Today, in a report from ESPN, the broadcasting network posted that Ohio State will be receiving another set of allegations against Ohio State's football program in the coming weeks. This comes as a surprise since just a few days ago the NCAA stated that Ohio State would avoid the most serious rule infractions.
Some of the new information that has surfaced includes things such as thousands of dollars worth of merchandise being sold by players, free games of golf, and special auto deals specifically designed for players.
The NCAA's current allegations against Ohio State are primarily linked to Jim Tressel and the previous coaching staff. If the new allegations contain things such as the infamous "failure to monitor" allegation, Ohio State could face much stiff penalties. This is because the "failure to monitor" allegation implies that the entire athletic department and school is to blame for the rule violation.
Typically, if a school is found guilty of the "failure to monitor" charge, there are stiff penalties for the program and entire athletic department. For example, USC received this rule infraction recently and was forced to accept scholarship reductions, a postseason ban, and the vacation of a NCAA championship. However, USC's violations were linked to the entire athletic department. If new allegations against Ohio State continue to focus solely on Tressel and the coaching staff, Ohio State may get off much lighter on its penalties.
This can be seen in the NCAA investigation regarding Tennessee. Instead of placing blame on the university, the NCAA opted to blame Lane Kiffin (head coach at the time) and the coaching staff for recruiting violations. Though Tennessee still had to incure some punishments and the tarnishment of its reputation, the penalties would likely have been much worse if the NCAA had accused the university itself of a "failure to monitor."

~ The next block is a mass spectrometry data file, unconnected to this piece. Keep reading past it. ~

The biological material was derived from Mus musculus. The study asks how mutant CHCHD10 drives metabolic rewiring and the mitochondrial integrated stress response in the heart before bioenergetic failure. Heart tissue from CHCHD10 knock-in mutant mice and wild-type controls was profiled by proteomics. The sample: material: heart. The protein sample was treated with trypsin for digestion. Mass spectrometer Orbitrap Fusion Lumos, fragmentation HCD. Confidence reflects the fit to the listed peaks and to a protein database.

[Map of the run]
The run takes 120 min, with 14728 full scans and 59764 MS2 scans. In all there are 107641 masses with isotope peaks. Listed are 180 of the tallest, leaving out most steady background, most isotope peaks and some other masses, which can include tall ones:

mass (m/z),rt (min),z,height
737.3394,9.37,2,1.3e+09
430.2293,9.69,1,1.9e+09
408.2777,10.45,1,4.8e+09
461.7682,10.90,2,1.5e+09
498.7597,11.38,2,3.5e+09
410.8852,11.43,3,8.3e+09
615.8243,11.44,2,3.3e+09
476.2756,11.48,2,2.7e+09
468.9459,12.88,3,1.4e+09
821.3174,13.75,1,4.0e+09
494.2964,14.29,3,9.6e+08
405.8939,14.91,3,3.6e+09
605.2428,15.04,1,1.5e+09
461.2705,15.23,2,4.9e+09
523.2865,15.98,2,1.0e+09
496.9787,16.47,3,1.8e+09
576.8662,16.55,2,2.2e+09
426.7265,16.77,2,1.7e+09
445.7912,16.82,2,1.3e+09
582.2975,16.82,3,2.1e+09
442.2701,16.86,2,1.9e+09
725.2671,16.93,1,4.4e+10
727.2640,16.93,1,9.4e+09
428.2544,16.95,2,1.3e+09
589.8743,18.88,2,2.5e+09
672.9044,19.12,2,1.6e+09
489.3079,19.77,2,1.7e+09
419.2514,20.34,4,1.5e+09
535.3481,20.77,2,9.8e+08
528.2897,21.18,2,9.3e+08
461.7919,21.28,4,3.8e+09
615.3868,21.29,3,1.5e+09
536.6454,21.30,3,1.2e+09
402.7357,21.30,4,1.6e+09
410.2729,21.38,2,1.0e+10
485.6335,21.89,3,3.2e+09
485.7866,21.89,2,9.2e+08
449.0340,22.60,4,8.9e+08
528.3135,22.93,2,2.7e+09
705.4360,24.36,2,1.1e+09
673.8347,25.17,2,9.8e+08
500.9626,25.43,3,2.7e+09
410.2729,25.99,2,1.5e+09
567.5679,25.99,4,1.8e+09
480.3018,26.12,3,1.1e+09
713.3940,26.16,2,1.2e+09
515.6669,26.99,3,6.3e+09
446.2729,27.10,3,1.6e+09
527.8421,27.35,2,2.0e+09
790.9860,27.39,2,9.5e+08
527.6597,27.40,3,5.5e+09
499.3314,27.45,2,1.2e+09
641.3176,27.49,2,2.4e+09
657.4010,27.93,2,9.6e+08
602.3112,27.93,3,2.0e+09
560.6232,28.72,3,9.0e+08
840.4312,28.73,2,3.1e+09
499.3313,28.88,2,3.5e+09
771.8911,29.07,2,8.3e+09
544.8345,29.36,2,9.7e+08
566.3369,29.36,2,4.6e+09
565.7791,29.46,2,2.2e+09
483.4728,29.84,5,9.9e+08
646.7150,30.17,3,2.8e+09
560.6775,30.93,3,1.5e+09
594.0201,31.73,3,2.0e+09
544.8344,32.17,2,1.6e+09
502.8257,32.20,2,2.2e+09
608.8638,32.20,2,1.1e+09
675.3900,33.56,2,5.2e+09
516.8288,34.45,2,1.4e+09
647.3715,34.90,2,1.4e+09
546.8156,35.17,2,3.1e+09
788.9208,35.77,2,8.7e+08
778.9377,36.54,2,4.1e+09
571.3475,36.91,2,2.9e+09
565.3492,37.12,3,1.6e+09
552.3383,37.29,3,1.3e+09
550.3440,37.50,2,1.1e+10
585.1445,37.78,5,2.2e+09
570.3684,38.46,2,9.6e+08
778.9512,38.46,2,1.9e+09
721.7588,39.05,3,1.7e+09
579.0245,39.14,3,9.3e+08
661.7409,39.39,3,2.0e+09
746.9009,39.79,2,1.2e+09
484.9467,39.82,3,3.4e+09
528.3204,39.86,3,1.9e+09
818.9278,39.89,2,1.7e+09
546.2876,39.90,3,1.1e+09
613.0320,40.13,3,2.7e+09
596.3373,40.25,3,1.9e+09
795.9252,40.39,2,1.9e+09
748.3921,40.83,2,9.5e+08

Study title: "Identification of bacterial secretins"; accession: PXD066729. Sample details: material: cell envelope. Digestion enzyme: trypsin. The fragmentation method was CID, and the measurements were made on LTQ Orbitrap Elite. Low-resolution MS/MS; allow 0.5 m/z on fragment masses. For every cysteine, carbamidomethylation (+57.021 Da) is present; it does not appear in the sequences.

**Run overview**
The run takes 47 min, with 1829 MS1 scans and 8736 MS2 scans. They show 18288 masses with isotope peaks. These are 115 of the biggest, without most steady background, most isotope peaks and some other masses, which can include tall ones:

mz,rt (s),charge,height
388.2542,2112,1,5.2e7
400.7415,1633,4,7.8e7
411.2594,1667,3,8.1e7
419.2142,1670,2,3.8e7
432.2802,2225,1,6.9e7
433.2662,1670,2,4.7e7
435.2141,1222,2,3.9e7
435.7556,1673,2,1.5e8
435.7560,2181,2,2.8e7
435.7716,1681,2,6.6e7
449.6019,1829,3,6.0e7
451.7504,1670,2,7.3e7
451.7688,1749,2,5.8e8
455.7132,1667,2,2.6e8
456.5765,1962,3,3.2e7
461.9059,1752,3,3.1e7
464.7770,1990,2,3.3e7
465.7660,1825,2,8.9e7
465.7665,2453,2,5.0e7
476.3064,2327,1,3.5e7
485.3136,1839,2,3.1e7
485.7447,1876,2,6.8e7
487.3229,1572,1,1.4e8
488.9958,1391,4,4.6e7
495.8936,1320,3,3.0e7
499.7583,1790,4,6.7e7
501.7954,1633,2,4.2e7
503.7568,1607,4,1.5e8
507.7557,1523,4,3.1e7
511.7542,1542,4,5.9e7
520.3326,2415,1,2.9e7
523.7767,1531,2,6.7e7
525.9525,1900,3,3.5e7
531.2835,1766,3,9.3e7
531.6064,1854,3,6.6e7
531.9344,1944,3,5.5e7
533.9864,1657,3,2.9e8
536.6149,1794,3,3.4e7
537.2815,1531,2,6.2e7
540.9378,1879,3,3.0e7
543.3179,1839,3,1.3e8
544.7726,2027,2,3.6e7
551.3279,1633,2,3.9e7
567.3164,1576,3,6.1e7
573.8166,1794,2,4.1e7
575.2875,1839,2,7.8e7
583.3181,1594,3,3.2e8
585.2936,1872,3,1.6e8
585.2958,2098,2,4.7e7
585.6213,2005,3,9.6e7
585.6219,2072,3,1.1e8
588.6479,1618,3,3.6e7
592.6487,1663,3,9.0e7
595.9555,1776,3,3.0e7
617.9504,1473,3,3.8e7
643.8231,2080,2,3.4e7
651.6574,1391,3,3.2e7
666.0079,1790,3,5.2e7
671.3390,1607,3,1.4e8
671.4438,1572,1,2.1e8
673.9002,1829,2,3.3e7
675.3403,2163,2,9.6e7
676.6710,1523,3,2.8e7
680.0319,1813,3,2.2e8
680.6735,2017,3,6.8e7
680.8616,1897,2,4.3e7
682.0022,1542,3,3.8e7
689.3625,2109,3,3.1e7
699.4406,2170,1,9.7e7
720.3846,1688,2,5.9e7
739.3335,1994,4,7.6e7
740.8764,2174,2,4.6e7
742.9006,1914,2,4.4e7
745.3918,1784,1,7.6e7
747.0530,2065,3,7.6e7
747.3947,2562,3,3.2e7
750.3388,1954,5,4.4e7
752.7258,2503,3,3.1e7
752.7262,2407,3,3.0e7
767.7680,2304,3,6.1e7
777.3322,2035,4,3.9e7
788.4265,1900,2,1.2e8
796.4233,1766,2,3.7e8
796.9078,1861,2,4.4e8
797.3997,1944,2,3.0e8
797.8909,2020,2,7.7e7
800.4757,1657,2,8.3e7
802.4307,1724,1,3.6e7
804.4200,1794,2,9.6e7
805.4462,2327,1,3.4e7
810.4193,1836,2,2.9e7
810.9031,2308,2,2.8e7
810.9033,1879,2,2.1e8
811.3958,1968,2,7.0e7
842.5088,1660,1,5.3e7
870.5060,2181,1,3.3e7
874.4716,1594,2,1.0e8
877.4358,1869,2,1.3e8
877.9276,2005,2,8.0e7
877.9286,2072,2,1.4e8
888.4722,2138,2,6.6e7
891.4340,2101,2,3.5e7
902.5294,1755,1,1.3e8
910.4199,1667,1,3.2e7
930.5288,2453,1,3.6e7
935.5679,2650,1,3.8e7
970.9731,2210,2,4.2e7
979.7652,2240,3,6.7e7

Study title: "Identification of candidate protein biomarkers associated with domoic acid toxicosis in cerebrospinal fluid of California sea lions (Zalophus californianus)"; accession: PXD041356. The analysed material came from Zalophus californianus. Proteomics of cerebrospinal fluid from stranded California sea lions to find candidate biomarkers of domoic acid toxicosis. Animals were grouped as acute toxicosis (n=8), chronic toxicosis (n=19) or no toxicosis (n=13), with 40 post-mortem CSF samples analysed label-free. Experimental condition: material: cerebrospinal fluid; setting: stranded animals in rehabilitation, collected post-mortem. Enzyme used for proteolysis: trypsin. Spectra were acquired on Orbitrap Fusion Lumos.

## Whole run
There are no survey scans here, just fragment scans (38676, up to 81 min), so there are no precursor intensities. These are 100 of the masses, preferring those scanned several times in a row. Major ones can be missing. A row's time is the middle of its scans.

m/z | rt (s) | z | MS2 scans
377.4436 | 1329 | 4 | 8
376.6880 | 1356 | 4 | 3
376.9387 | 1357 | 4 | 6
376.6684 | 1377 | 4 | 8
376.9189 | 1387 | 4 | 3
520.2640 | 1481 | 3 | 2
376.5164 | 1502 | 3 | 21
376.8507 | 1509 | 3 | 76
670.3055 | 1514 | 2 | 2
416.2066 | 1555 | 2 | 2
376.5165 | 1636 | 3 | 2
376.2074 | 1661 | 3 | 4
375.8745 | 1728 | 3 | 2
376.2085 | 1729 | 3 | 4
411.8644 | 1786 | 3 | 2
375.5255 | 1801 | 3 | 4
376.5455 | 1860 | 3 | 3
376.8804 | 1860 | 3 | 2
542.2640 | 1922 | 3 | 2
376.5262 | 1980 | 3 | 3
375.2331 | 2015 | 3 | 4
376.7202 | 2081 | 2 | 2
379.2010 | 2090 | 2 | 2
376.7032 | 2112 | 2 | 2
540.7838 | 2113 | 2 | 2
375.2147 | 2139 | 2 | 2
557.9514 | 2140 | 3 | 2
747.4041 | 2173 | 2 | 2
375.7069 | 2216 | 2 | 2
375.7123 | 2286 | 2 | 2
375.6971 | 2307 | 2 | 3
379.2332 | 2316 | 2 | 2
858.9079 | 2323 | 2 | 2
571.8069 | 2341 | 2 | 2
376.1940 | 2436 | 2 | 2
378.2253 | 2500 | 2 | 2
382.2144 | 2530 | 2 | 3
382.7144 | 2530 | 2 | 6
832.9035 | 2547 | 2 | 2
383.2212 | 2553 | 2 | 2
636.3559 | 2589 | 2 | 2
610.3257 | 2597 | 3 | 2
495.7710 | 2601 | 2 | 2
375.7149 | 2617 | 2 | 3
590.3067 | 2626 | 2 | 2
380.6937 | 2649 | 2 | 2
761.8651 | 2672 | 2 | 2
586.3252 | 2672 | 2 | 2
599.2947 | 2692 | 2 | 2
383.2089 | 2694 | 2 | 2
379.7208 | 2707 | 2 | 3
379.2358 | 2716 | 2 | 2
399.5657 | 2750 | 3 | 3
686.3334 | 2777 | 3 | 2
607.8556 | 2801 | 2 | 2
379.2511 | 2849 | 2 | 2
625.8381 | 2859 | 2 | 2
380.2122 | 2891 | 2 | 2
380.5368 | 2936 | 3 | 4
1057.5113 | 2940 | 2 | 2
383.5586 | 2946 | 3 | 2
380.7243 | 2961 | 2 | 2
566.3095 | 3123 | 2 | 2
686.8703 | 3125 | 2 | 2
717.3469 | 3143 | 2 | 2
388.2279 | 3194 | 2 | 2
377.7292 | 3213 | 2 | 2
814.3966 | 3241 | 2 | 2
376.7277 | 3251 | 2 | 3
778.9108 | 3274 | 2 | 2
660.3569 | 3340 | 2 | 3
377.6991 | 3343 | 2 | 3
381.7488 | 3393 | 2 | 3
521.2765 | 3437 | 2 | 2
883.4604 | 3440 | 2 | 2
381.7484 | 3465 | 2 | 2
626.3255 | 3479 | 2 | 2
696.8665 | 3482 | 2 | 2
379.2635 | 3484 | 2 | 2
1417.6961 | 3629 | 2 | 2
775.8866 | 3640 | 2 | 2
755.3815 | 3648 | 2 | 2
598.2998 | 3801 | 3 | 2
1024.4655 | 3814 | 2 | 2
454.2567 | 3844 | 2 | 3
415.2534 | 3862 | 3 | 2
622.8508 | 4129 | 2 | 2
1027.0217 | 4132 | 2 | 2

If ESPN's reports are accurate and the NCAA is primed to add new allegations to Ohio State including a "failure to monitor" charge, there could be serious penalties including scholarship cuts and bowl bans. If these types of penalties surface, the Ohio State football program will take a major step back. Recruiting will take a significant hit (there's already much speculation that a bowl ban will spur several high profile recruits from Ohio State to Michigan), Ohio State will have fewer scholarship players on the field, and be incapable playing in nationally viewed bowl games.
There has been some speculation that this sudden "change of heart" by the NCAA was driven by Terrelle Pryor's testimony, but I'm hesitant to believe these rumors. Pryor may be in tough waters to be eligible for the NFL Supplemental Draft, but assuming he's trying to cough up information that will directly harm his college team may be a little too speculative. Over time we have clearly seen that Pryor has some questionable standards, but as of now, these rumors are, well, just rumors.
What we do know is that the NCAA investigation is continuing and seems very likely to be headed for new allegations against Ohio State. Whether the NCAA will postpone Ohio State's appearance before the Committee On Infractions is also still uncertain, but I think it's safe to assume that whatever allegations will reach fruition by the end of the 2011 season.